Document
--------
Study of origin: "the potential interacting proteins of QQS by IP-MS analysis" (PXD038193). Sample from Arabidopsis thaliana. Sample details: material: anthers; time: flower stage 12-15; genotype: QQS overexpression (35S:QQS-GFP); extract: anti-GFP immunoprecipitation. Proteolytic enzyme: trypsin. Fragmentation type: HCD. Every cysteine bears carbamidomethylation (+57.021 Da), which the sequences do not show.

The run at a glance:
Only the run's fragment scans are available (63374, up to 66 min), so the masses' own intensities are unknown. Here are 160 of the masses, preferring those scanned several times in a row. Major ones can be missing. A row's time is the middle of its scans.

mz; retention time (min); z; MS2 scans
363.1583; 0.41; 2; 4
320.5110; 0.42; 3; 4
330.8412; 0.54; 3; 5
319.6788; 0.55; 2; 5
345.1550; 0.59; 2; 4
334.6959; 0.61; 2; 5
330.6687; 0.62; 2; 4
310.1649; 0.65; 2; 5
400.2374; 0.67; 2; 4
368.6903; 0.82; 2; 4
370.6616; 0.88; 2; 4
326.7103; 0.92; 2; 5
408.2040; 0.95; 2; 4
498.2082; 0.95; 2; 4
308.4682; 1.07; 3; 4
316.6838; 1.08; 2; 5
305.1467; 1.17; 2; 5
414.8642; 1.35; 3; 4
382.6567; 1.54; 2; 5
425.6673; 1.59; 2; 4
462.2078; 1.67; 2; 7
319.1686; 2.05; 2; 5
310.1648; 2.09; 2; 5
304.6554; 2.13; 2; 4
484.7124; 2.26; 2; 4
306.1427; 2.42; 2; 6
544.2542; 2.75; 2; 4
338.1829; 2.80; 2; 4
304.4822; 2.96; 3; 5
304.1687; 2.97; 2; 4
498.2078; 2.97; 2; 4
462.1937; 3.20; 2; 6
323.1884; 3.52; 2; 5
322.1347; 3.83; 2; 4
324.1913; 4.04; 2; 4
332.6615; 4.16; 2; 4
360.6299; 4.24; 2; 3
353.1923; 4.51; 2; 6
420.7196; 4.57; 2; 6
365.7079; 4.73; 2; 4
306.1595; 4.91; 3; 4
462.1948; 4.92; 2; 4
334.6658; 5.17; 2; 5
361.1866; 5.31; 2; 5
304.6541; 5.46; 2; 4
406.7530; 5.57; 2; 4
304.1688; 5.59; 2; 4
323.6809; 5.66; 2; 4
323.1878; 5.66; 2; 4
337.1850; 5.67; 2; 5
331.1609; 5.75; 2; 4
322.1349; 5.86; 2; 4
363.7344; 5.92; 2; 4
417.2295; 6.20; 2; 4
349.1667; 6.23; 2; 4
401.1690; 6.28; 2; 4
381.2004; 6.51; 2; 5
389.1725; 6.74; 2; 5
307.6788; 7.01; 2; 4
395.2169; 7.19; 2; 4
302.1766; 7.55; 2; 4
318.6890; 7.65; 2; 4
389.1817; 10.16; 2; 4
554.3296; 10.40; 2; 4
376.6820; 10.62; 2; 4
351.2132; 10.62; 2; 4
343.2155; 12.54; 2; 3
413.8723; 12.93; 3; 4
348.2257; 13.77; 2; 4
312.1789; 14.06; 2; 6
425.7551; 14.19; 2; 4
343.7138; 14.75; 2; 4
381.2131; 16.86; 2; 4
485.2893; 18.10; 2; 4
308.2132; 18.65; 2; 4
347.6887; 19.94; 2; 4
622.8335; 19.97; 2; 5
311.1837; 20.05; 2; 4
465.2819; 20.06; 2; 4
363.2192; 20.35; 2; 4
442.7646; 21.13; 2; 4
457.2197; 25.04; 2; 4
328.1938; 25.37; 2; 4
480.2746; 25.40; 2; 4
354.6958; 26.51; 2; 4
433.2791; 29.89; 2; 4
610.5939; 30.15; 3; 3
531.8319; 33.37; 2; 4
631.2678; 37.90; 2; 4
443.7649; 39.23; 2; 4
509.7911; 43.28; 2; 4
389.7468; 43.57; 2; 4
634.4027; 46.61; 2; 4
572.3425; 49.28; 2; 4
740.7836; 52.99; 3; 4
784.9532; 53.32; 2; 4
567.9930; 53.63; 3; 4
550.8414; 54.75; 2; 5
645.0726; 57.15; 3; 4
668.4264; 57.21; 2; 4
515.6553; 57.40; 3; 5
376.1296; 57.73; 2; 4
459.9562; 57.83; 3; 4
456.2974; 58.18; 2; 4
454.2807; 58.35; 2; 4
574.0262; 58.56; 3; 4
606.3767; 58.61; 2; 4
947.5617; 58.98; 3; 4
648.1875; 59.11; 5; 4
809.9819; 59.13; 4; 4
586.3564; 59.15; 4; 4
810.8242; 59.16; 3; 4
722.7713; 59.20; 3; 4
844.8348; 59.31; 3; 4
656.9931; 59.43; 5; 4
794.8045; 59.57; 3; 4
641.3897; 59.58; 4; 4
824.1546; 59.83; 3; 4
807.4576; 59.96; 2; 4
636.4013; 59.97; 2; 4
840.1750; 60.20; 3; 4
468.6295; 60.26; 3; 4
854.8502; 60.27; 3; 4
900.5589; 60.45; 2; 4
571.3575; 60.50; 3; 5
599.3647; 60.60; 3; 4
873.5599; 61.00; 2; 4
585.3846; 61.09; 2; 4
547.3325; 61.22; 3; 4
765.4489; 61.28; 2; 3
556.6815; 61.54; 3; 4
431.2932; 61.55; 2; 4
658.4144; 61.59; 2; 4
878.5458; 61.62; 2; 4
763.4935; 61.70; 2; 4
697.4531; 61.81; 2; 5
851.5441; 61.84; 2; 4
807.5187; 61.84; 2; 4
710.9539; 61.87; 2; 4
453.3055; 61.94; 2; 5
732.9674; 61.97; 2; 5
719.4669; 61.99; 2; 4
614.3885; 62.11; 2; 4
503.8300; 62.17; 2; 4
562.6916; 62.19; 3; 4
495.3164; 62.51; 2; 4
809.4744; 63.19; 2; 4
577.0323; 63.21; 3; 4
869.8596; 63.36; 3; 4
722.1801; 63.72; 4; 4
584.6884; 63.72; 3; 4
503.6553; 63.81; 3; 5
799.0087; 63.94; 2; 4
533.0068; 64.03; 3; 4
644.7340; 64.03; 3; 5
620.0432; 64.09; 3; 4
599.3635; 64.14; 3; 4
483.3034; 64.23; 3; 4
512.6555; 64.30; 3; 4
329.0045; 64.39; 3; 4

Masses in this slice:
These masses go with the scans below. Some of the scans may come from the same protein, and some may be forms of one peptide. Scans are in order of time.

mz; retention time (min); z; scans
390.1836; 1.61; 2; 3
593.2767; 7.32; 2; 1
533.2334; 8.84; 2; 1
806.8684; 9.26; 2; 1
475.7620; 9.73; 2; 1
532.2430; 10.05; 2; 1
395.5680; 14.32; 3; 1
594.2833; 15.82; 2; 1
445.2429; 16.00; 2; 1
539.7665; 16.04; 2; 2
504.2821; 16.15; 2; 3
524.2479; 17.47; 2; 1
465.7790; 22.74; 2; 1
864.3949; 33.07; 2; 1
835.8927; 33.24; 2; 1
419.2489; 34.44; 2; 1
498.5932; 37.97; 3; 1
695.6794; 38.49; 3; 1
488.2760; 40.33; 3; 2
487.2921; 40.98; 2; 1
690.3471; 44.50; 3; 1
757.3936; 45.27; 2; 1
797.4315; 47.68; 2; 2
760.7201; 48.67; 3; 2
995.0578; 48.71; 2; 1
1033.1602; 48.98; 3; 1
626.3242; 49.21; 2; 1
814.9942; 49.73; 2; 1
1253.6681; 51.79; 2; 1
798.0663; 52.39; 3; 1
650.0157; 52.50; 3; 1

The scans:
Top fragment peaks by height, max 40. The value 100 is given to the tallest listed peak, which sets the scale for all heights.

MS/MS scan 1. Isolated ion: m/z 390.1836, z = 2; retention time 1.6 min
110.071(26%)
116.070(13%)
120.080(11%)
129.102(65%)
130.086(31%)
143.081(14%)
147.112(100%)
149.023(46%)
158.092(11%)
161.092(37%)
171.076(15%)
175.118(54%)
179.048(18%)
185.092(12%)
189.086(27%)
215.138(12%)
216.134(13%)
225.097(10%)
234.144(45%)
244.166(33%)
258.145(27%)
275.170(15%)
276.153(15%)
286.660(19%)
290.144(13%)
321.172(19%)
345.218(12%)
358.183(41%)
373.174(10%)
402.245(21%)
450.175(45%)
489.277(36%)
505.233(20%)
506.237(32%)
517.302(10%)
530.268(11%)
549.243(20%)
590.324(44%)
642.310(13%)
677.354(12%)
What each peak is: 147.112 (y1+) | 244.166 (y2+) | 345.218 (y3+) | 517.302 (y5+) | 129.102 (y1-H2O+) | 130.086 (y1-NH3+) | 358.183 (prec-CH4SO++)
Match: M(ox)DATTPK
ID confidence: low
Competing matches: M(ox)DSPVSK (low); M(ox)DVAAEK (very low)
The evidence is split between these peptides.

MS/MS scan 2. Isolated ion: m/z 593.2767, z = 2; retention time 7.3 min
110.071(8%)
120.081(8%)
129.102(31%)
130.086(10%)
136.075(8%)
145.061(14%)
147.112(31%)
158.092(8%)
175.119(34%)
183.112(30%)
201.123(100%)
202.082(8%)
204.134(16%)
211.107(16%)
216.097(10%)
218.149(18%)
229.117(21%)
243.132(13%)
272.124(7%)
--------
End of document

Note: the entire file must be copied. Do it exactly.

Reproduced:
Study of origin: "the potential interacting proteins of QQS by IP-MS analysis" (PXD038193). Sample from Arabidopsis thaliana. Sample details: material: anthers; time: flower stage 12-15; genotype: QQS overexpression (35S:QQS-GFP); extract: anti-GFP immunoprecipitation. Proteolytic enzyme: trypsin. Fragmentation type: HCD. Every cysteine bears carbamidomethylation (+57.021 Da), which the sequences do not show.

The run at a glance:
Only the run's fragment scans are available (63374, up to 66 min), so the masses' own intensities are unknown. Here are 160 of the masses, preferring those scanned several times in a row. Major ones can be missing. A row's time is the middle of its scans.

mz; retention time (min); z; MS2 scans
363.1583; 0.41; 2; 4
320.5110; 0.42; 3; 4
330.8412; 0.54; 3; 5
319.6788; 0.55; 2; 5
345.1550; 0.59; 2; 4
334.6959; 0.61; 2; 5
330.6687; 0.62; 2; 4
310.1649; 0.65; 2; 5
400.2374; 0.67; 2; 4
368.6903; 0.82; 2; 4
370.6616; 0.88; 2; 4
326.7103; 0.92; 2; 5
408.2040; 0.95; 2; 4
498.2082; 0.95; 2; 4
308.4682; 1.07; 3; 4
316.6838; 1.08; 2; 5
305.1467; 1.17; 2; 5
414.8642; 1.35; 3; 4
382.6567; 1.54; 2; 5
425.6673; 1.59; 2; 4
462.2078; 1.67; 2; 7
319.1686; 2.05; 2; 5
310.1648; 2.09; 2; 5
304.6554; 2.13; 2; 4
484.7124; 2.26; 2; 4
306.1427; 2.42; 2; 6
544.2542; 2.75; 2; 4
338.1829; 2.80; 2; 4
304.4822; 2.96; 3; 5
304.1687; 2.97; 2; 4
498.2078; 2.97; 2; 4
462.1937; 3.20; 2; 6
323.1884; 3.52; 2; 5
322.1347; 3.83; 2; 4
324.1913; 4.04; 2; 4
332.6615; 4.16; 2; 4
360.6299; 4.24; 2; 3
353.1923; 4.51; 2; 6
420.7196; 4.57; 2; 6
365.7079; 4.73; 2; 4
306.1595; 4.91; 3; 4
462.1948; 4.92; 2; 4
334.6658; 5.17; 2; 5
361.1866; 5.31; 2; 5
304.6541; 5.46; 2; 4
406.7530; 5.57; 2; 4
304.1688; 5.59; 2; 4
323.6809; 5.66; 2; 4
323.1878; 5.66; 2; 4
337.1850; 5.67; 2; 5
331.1609; 5.75; 2; 4
322.1349; 5.86; 2; 4
363.7344; 5.92; 2; 4
417.2295; 6.20; 2; 4
349.1667; 6.23; 2; 4
401.1690; 6.28; 2; 4
381.2004; 6.51; 2; 5
389.1725; 6.74; 2; 5
307.6788; 7.01; 2; 4
395.2169; 7.19; 2; 4
302.1766; 7.55; 2; 4
318.6890; 7.65; 2; 4
389.1817; 10.16; 2; 4
554.3296; 10.40; 2; 4
376.6820; 10.62; 2; 4
351.2132; 10.62; 2; 4
343.2155; 12.54; 2; 3
413.8723; 12.93; 3; 4
348.2257; 13.77; 2; 4
312.1789; 14.06; 2; 6
425.7551; 14.19; 2; 4
343.7138; 14.75; 2; 4
381.2131; 16.86; 2; 4
485.2893; 18.10; 2; 4
308.2132; 18.65; 2; 4
347.6887; 19.94; 2; 4
622.8335; 19.97; 2; 5
311.1837; 20.05; 2; 4
465.2819; 20.06; 2; 4
363.2192; 20.35; 2; 4
442.7646; 21.13; 2; 4
457.2197; 25.04; 2; 4
328.1938; 25.37; 2; 4
480.2746; 25.40; 2; 4
354.6958; 26.51; 2; 4
433.2791; 29.89; 2; 4
610.5939; 30.15; 3; 3
531.8319; 33.37; 2; 4
631.2678; 37.90; 2; 4
443.7649; 39.23; 2; 4
509.7911; 43.28; 2; 4
389.7468; 43.57; 2; 4
634.4027; 46.61; 2; 4
572.3425; 49.28; 2; 4
740.7836; 52.99; 3; 4
784.9532; 53.32; 2; 4
567.9930; 53.63; 3; 4
550.8414; 54.75; 2; 5
645.0726; 57.15; 3; 4
668.4264; 57.21; 2; 4
515.6553; 57.40; 3; 5
376.1296; 57.73; 2; 4
459.9562; 57.83; 3; 4
456.2974; 58.18; 2; 4
454.2807; 58.35; 2; 4
574.0262; 58.56; 3; 4
606.3767; 58.61; 2; 4
947.5617; 58.98; 3; 4
648.1875; 59.11; 5; 4
809.9819; 59.13; 4; 4
586.3564; 59.15; 4; 4
810.8242; 59.16; 3; 4
722.7713; 59.20; 3; 4
844.8348; 59.31; 3; 4
656.9931; 59.43; 5; 4
794.8045; 59.57; 3; 4
641.3897; 59.58; 4; 4
824.1546; 59.83; 3; 4
807.4576; 59.96; 2; 4
636.4013; 59.97; 2; 4
840.1750; 60.20; 3; 4
468.6295; 60.26; 3; 4
854.8502; 60.27; 3; 4
900.5589; 60.45; 2; 4
571.3575; 60.50; 3; 5
599.3647; 60.60; 3; 4
873.5599; 61.00; 2; 4
585.3846; 61.09; 2; 4
547.3325; 61.22; 3; 4
765.4489; 61.28; 2; 3
556.6815; 61.54; 3; 4
431.2932; 61.55; 2; 4
658.4144; 61.59; 2; 4
878.5458; 61.62; 2; 4
763.4935; 61.70; 2; 4
697.4531; 61.81; 2; 5
851.5441; 61.84; 2; 4
807.5187; 61.84; 2; 4
710.9539; 61.87; 2; 4
453.3055; 61.94; 2; 5
732.9674; 61.97; 2; 5
719.4669; 61.99; 2; 4
614.3885; 62.11; 2; 4
503.8300; 62.17; 2; 4
562.6916; 62.19; 3; 4
495.3164; 62.51; 2; 4
809.4744; 63.19; 2; 4
577.0323; 63.21; 3; 4
869.8596; 63.36; 3; 4
722.1801; 63.72; 4; 4
584.6884; 63.72; 3; 4
503.6553; 63.81; 3; 5
799.0087; 63.94; 2; 4
533.0068; 64.03; 3; 4
644.7340; 64.03; 3; 5
620.0432; 64.09; 3; 4
599.3635; 64.14; 3; 4
483.3034; 64.23; 3; 4
512.6555; 64.30; 3; 4
329.0045; 64.39; 3; 4

Masses in this slice:
These masses go with the scans below. Some of the scans may come from the same protein, and some may be forms of one peptide. Scans are in order of time.

mz; retention time (min); z; scans
390.1836; 1.61; 2; 3
593.2767; 7.32; 2; 1
533.2334; 8.84; 2; 1
806.8684; 9.26; 2; 1
475.7620; 9.73; 2; 1
532.2430; 10.05; 2; 1
395.5680; 14.32; 3; 1
594.2833; 15.82; 2; 1
445.2429; 16.00; 2; 1
539.7665; 16.04; 2; 2
504.2821; 16.15; 2; 3
524.2479; 17.47; 2; 1
465.7790; 22.74; 2; 1
864.3949; 33.07; 2; 1
835.8927; 33.24; 2; 1
419.2489; 34.44; 2; 1
498.5932; 37.97; 3; 1
695.6794; 38.49; 3; 1
488.2760; 40.33; 3; 2
487.2921; 40.98; 2; 1
690.3471; 44.50; 3; 1
757.3936; 45.27; 2; 1
797.4315; 47.68; 2; 2
760.7201; 48.67; 3; 2
995.0578; 48.71; 2; 1
1033.1602; 48.98; 3; 1
626.3242; 49.21; 2; 1
814.9942; 49.73; 2; 1
1253.6681; 51.79; 2; 1
798.0663; 52.39; 3; 1
650.0157; 52.50; 3; 1

The scans:
Top fragment peaks by height, max 40. The value 100 is given to the tallest listed peak, which sets the scale for all heights.

MS/MS scan 1. Isolated ion: m/z 390.1836, z = 2; retention time 1.6 min
110.071(26%)
116.070(13%)
120.080(11%)
129.102(65%)
130.086(31%)
143.081(14%)
147.112(100%)
149.023(46%)
158.092(11%)
161.092(37%)
171.076(15%)
175.118(54%)
179.048(18%)
185.092(12%)
189.086(27%)
215.138(12%)
216.134(13%)
225.097(10%)
234.144(45%)
244.166(33%)
258.145(27%)
275.170(15%)
276.153(15%)
286.660(19%)
290.144(13%)
321.172(19%)
345.218(12%)
358.183(41%)
373.174(10%)
402.245(21%)
450.175(45%)
489.277(36%)
505.233(20%)
506.237(32%)
517.302(10%)
530.268(11%)
549.243(20%)
590.324(44%)
642.310(13%)
677.354(12%)
What each peak is: 147.112 (y1+) | 244.166 (y2+) | 345.218 (y3+) | 517.302 (y5+) | 129.102 (y1-H2O+) | 130.086 (y1-NH3+) | 358.183 (prec-CH4SO++)
Match: M(ox)DATTPK
ID confidence: low
Competing matches: M(ox)DSPVSK (low); M(ox)DVAAEK (very low)
The evidence is split between these peptides.

MS/MS scan 2. Isolated ion: m/z 593.2767, z = 2; retention time 7.3 min
110.071(8%)
120.081(8%)
129.102(31%)
130.086(10%)
136.075(8%)
145.061(14%)
147.112(31%)
158.092(8%)
175.119(34%)
183.112(30%)
201.123(100%)
202.082(8%)
204.134(16%)
211.107(16%)
216.097(10%)
218.149(18%)
229.117(21%)
243.132(13%)
272.124(7%)